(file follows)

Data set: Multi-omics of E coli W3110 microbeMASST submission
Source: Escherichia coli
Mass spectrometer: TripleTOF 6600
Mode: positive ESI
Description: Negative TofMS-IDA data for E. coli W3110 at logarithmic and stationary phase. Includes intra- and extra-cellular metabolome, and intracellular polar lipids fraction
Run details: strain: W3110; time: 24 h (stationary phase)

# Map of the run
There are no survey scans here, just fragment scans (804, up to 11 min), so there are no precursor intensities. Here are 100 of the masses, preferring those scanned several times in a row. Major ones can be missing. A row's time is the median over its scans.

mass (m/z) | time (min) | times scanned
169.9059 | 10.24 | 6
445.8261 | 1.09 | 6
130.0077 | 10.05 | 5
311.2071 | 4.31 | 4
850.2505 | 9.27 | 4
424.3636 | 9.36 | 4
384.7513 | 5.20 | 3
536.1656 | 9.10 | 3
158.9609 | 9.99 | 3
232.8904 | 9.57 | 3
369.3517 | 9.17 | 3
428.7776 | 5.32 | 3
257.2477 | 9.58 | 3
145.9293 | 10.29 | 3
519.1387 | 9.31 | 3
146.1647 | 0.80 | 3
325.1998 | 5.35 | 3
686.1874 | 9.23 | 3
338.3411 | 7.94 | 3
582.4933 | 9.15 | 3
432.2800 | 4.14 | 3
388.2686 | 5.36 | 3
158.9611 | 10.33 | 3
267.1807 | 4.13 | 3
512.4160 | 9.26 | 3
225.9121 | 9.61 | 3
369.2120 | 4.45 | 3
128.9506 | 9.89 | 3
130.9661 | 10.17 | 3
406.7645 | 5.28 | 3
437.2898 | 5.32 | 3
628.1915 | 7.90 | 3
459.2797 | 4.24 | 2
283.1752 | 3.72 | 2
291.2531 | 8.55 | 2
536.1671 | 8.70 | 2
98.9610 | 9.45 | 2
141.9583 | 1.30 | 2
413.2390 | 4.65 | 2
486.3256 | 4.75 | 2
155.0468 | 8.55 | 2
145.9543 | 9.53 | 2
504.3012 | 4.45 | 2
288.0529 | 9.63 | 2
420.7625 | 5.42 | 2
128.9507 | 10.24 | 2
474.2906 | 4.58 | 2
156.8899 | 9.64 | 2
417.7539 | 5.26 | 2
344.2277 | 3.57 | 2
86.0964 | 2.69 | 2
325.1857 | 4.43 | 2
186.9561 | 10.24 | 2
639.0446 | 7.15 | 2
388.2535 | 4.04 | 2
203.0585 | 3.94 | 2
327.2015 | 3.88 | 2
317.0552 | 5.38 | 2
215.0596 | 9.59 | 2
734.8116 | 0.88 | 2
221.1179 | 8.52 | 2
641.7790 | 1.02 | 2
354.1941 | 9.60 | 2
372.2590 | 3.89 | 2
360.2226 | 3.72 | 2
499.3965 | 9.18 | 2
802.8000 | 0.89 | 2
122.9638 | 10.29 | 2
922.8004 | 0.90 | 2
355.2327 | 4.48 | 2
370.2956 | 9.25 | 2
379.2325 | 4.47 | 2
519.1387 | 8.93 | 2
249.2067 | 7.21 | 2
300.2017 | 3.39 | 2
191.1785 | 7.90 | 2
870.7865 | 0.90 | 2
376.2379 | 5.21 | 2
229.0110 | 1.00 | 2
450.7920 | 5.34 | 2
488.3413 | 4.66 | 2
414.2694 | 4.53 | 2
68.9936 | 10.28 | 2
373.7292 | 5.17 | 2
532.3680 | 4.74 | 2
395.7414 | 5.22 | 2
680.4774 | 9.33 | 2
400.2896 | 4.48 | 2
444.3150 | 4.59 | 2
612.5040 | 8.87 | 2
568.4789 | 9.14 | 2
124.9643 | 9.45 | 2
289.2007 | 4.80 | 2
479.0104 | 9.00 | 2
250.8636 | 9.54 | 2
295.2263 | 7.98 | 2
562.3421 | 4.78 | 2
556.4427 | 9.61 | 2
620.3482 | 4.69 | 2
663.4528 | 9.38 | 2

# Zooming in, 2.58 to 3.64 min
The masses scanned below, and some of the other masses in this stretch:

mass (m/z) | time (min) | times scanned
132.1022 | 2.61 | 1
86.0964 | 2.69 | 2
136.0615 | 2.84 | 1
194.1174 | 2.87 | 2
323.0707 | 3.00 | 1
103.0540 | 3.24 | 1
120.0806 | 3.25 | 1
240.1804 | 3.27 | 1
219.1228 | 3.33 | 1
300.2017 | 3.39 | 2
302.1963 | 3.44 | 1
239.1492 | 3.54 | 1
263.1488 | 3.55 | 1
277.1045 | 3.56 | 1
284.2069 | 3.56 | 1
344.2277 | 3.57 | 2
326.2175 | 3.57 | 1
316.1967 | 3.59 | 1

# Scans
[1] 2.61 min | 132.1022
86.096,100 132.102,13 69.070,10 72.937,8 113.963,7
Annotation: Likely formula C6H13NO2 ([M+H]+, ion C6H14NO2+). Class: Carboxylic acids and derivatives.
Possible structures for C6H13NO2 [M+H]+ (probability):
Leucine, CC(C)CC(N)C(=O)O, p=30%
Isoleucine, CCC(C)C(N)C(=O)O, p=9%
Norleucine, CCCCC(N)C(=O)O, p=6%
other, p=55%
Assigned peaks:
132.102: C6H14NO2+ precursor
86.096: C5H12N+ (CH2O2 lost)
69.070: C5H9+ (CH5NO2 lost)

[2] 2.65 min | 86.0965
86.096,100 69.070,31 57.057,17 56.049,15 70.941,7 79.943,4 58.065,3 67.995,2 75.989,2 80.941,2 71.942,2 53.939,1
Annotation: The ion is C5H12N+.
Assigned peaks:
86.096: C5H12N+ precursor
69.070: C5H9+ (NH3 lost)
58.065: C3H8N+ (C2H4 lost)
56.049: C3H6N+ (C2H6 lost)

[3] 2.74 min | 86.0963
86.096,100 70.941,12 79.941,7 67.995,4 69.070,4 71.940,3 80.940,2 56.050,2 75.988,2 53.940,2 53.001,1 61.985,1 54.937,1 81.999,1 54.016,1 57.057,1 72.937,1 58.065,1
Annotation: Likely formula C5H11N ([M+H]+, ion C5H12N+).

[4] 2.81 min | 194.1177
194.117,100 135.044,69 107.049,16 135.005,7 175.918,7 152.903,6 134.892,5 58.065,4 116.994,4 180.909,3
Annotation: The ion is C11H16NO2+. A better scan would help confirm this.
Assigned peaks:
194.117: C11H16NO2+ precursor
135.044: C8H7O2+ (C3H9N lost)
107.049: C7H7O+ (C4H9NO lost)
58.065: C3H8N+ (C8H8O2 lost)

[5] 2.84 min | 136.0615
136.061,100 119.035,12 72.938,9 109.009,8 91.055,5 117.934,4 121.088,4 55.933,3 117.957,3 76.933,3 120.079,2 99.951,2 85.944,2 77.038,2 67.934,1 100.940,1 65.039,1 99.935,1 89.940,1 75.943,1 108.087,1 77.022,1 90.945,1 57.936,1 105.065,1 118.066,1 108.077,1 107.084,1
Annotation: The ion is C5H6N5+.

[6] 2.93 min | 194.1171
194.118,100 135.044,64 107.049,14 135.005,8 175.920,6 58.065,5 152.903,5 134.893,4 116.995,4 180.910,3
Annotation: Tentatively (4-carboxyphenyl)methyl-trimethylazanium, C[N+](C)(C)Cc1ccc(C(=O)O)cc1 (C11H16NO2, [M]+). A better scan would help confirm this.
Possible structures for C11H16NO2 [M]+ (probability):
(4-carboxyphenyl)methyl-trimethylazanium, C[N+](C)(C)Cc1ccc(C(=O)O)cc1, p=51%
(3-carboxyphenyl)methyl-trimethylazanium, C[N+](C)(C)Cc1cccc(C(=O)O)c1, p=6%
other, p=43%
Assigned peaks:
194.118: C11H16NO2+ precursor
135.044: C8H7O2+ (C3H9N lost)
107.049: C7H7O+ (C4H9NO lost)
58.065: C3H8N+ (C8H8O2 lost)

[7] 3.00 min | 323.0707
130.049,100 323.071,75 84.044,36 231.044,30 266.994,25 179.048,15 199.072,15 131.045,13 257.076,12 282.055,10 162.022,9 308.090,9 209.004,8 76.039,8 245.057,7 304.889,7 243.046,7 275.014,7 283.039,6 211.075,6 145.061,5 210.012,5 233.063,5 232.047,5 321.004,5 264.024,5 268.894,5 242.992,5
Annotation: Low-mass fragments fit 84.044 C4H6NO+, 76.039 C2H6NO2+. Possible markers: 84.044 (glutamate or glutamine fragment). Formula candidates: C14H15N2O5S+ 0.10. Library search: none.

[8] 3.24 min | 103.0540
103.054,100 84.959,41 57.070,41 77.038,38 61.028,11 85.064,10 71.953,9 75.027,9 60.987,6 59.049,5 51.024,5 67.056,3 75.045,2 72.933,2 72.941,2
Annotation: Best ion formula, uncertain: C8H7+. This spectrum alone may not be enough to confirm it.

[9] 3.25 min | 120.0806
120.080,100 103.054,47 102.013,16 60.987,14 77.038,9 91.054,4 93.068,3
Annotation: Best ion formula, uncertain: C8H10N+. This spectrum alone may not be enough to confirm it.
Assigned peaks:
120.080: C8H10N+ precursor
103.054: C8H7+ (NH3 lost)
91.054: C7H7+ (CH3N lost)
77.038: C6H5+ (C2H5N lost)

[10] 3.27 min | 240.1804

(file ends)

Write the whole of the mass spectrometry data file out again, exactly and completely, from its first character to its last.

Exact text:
Data set: Multi-omics of E coli W3110 microbeMASST submission
Source: Escherichia coli
Mass spectrometer: TripleTOF 6600
Mode: positive ESI
Description: Negative TofMS-IDA data for E. coli W3110 at logarithmic and stationary phase. Includes intra- and extra-cellular metabolome, and intracellular polar lipids fraction
Run details: strain: W3110; time: 24 h (stationary phase)

# Map of the run
There are no survey scans here, just fragment scans (804, up to 11 min), so there are no precursor intensities. Here are 100 of the masses, preferring those scanned several times in a row. Major ones can be missing. A row's time is the median over its scans.

mass (m/z) | time (min) | times scanned
169.9059 | 10.24 | 6
445.8261 | 1.09 | 6
130.0077 | 10.05 | 5
311.2071 | 4.31 | 4
850.2505 | 9.27 | 4
424.3636 | 9.36 | 4
384.7513 | 5.20 | 3
536.1656 | 9.10 | 3
158.9609 | 9.99 | 3
232.8904 | 9.57 | 3
369.3517 | 9.17 | 3
428.7776 | 5.32 | 3
257.2477 | 9.58 | 3
145.9293 | 10.29 | 3
519.1387 | 9.31 | 3
146.1647 | 0.80 | 3
325.1998 | 5.35 | 3
686.1874 | 9.23 | 3
338.3411 | 7.94 | 3
582.4933 | 9.15 | 3
432.2800 | 4.14 | 3
388.2686 | 5.36 | 3
158.9611 | 10.33 | 3
267.1807 | 4.13 | 3
512.4160 | 9.26 | 3
225.9121 | 9.61 | 3
369.2120 | 4.45 | 3
128.9506 | 9.89 | 3
130.9661 | 10.17 | 3
406.7645 | 5.28 | 3
437.2898 | 5.32 | 3
628.1915 | 7.90 | 3
459.2797 | 4.24 | 2
283.1752 | 3.72 | 2
291.2531 | 8.55 | 2
536.1671 | 8.70 | 2
98.9610 | 9.45 | 2
141.9583 | 1.30 | 2
413.2390 | 4.65 | 2
486.3256 | 4.75 | 2
155.0468 | 8.55 | 2
145.9543 | 9.53 | 2
504.3012 | 4.45 | 2
288.0529 | 9.63 | 2
420.7625 | 5.42 | 2
128.9507 | 10.24 | 2
474.2906 | 4.58 | 2
156.8899 | 9.64 | 2
417.7539 | 5.26 | 2
344.2277 | 3.57 | 2
86.0964 | 2.69 | 2
325.1857 | 4.43 | 2
186.9561 | 10.24 | 2
639.0446 | 7.15 | 2
388.2535 | 4.04 | 2
203.0585 | 3.94 | 2
327.2015 | 3.88 | 2
317.0552 | 5.38 | 2
215.0596 | 9.59 | 2
734.8116 | 0.88 | 2
221.1179 | 8.52 | 2
641.7790 | 1.02 | 2
354.1941 | 9.60 | 2
372.2590 | 3.89 | 2
360.2226 | 3.72 | 2
499.3965 | 9.18 | 2
802.8000 | 0.89 | 2
122.9638 | 10.29 | 2
922.8004 | 0.90 | 2
355.2327 | 4.48 | 2
370.2956 | 9.25 | 2
379.2325 | 4.47 | 2
519.1387 | 8.93 | 2
249.2067 | 7.21 | 2
300.2017 | 3.39 | 2
191.1785 | 7.90 | 2
870.7865 | 0.90 | 2
376.2379 | 5.21 | 2
229.0110 | 1.00 | 2
450.7920 | 5.34 | 2
488.3413 | 4.66 | 2
414.2694 | 4.53 | 2
68.9936 | 10.28 | 2
373.7292 | 5.17 | 2
532.3680 | 4.74 | 2
395.7414 | 5.22 | 2
680.4774 | 9.33 | 2
400.2896 | 4.48 | 2
444.3150 | 4.59 | 2
612.5040 | 8.87 | 2
568.4789 | 9.14 | 2
124.9643 | 9.45 | 2
289.2007 | 4.80 | 2
479.0104 | 9.00 | 2
250.8636 | 9.54 | 2
295.2263 | 7.98 | 2
562.3421 | 4.78 | 2
556.4427 | 9.61 | 2
620.3482 | 4.69 | 2
663.4528 | 9.38 | 2

# Zooming in, 2.58 to 3.64 min
The masses scanned below, and some of the other masses in this stretch:

mass (m/z) | time (min) | times scanned
132.1022 | 2.61 | 1
86.0964 | 2.69 | 2
136.0615 | 2.84 | 1
194.1174 | 2.87 | 2
323.0707 | 3.00 | 1
103.0540 | 3.24 | 1
120.0806 | 3.25 | 1
240.1804 | 3.27 | 1
219.1228 | 3.33 | 1
300.2017 | 3.39 | 2
302.1963 | 3.44 | 1
239.1492 | 3.54 | 1
263.1488 | 3.55 | 1
277.1045 | 3.56 | 1
284.2069 | 3.56 | 1
344.2277 | 3.57 | 2
326.2175 | 3.57 | 1
316.1967 | 3.59 | 1

# Scans
[1] 2.61 min | 132.1022
86.096,100 132.102,13 69.070,10 72.937,8 113.963,7
Annotation: Likely formula C6H13NO2 ([M+H]+, ion C6H14NO2+). Class: Carboxylic acids and derivatives.
Possible structures for C6H13NO2 [M+H]+ (probability):
Leucine, CC(C)CC(N)C(=O)O, p=30%
Isoleucine, CCC(C)C(N)C(=O)O, p=9%
Norleucine, CCCCC(N)C(=O)O, p=6%
other, p=55%
Assigned peaks:
132.102: C6H14NO2+ precursor
86.096: C5H12N+ (CH2O2 lost)
69.070: C5H9+ (CH5NO2 lost)

[2] 2.65 min | 86.0965
86.096,100 69.070,31 57.057,17 56.049,15 70.941,7 79.943,4 58.065,3 67.995,2 75.989,2 80.941,2 71.942,2 53.939,1
Annotation: The ion is C5H12N+.
Assigned peaks:
86.096: C5H12N+ precursor
69.070: C5H9+ (NH3 lost)
58.065: C3H8N+ (C2H4 lost)
56.049: C3H6N+ (C2H6 lost)

[3] 2.74 min | 86.0963
86.096,100 70.941,12 79.941,7 67.995,4 69.070,4 71.940,3 80.940,2 56.050,2 75.988,2 53.940,2 53.001,1 61.985,1 54.937,1 81.999,1 54.016,1 57.057,1 72.937,1 58.065,1
Annotation: Likely formula C5H11N ([M+H]+, ion C5H12N+).

[4] 2.81 min | 194.1177
194.117,100 135.044,69 107.049,16 135.005,7 175.918,7 152.903,6 134.892,5 58.065,4 116.994,4 180.909,3
Annotation: The ion is C11H16NO2+. A better scan would help confirm this.
Assigned peaks:
194.117: C11H16NO2+ precursor
135.044: C8H7O2+ (C3H9N lost)
107.049: C7H7O+ (C4H9NO lost)
58.065: C3H8N+ (C8H8O2 lost)

[5] 2.84 min | 136.0615
136.061,100 119.035,12 72.938,9 109.009,8 91.055,5 117.934,4 121.088,4 55.933,3 117.957,3 76.933,3 120.079,2 99.951,2 85.944,2 77.038,2 67.934,1 100.940,1 65.039,1 99.935,1 89.940,1 75.943,1 108.087,1 77.022,1 90.945,1 57.936,1 105.065,1 118.066,1 108.077,1 107.084,1
Annotation: The ion is C5H6N5+.

[6] 2.93 min | 194.1171
194.118,100 135.044,64 107.049,14 135.005,8 175.920,6 58.065,5 152.903,5 134.893,4 116.995,4 180.910,3
Annotation: Tentatively (4-carboxyphenyl)methyl-trimethylazanium, C[N+](C)(C)Cc1ccc(C(=O)O)cc1 (C11H16NO2, [M]+). A better scan would help confirm this.
Possible structures for C11H16NO2 [M]+ (probability):
(4-carboxyphenyl)methyl-trimethylazanium, C[N+](C)(C)Cc1ccc(C(=O)O)cc1, p=51%
(3-carboxyphenyl)methyl-trimethylazanium, C[N+](C)(C)Cc1cccc(C(=O)O)c1, p=6%
other, p=43%
Assigned peaks:
194.118: C11H16NO2+ precursor
135.044: C8H7O2+ (C3H9N lost)
107.049: C7H7O+ (C4H9NO lost)
58.065: C3H8N+ (C8H8O2 lost)

[7] 3.00 min | 323.0707
130.049,100 323.071,75 84.044,36 231.044,30 266.994,25 179.048,15 199.072,15 131.045,13 257.076,12 282.055,10 162.022,9 308.090,9 209.004,8 76.039,8 245.057,7 304.889,7 243.046,7 275.014,7 283.039,6 211.075,6 145.061,5 210.012,5 233.063,5 232.047,5 321.004,5 264.024,5 268.894,5 242.992,5
Annotation: Low-mass fragments fit 84.044 C4H6NO+, 76.039 C2H6NO2+. Possible markers: 84.044 (glutamate or glutamine fragment). Formula candidates: C14H15N2O5S+ 0.10. Library search: none.

[8] 3.24 min | 103.0540
103.054,100 84.959,41 57.070,41 77.038,38 61.028,11 85.064,10 71.953,9 75.027,9 60.987,6 59.049,5 51.024,5 67.056,3 75.045,2 72.933,2 72.941,2
Annotation: Best ion formula, uncertain: C8H7+. This spectrum alone may not be enough to confirm it.

[9] 3.25 min | 120.0806
120.080,100 103.054,47 102.013,16 60.987,14 77.038,9 91.054,4 93.068,3
Annotation: Best ion formula, uncertain: C8H10N+. This spectrum alone may not be enough to confirm it.
Assigned peaks:
120.080: C8H10N+ precursor
103.054: C8H7+ (NH3 lost)
91.054: C7H7+ (CH3N lost)
77.038: C6H5+ (C2H5N lost)

[10] 3.27 min | 240.1804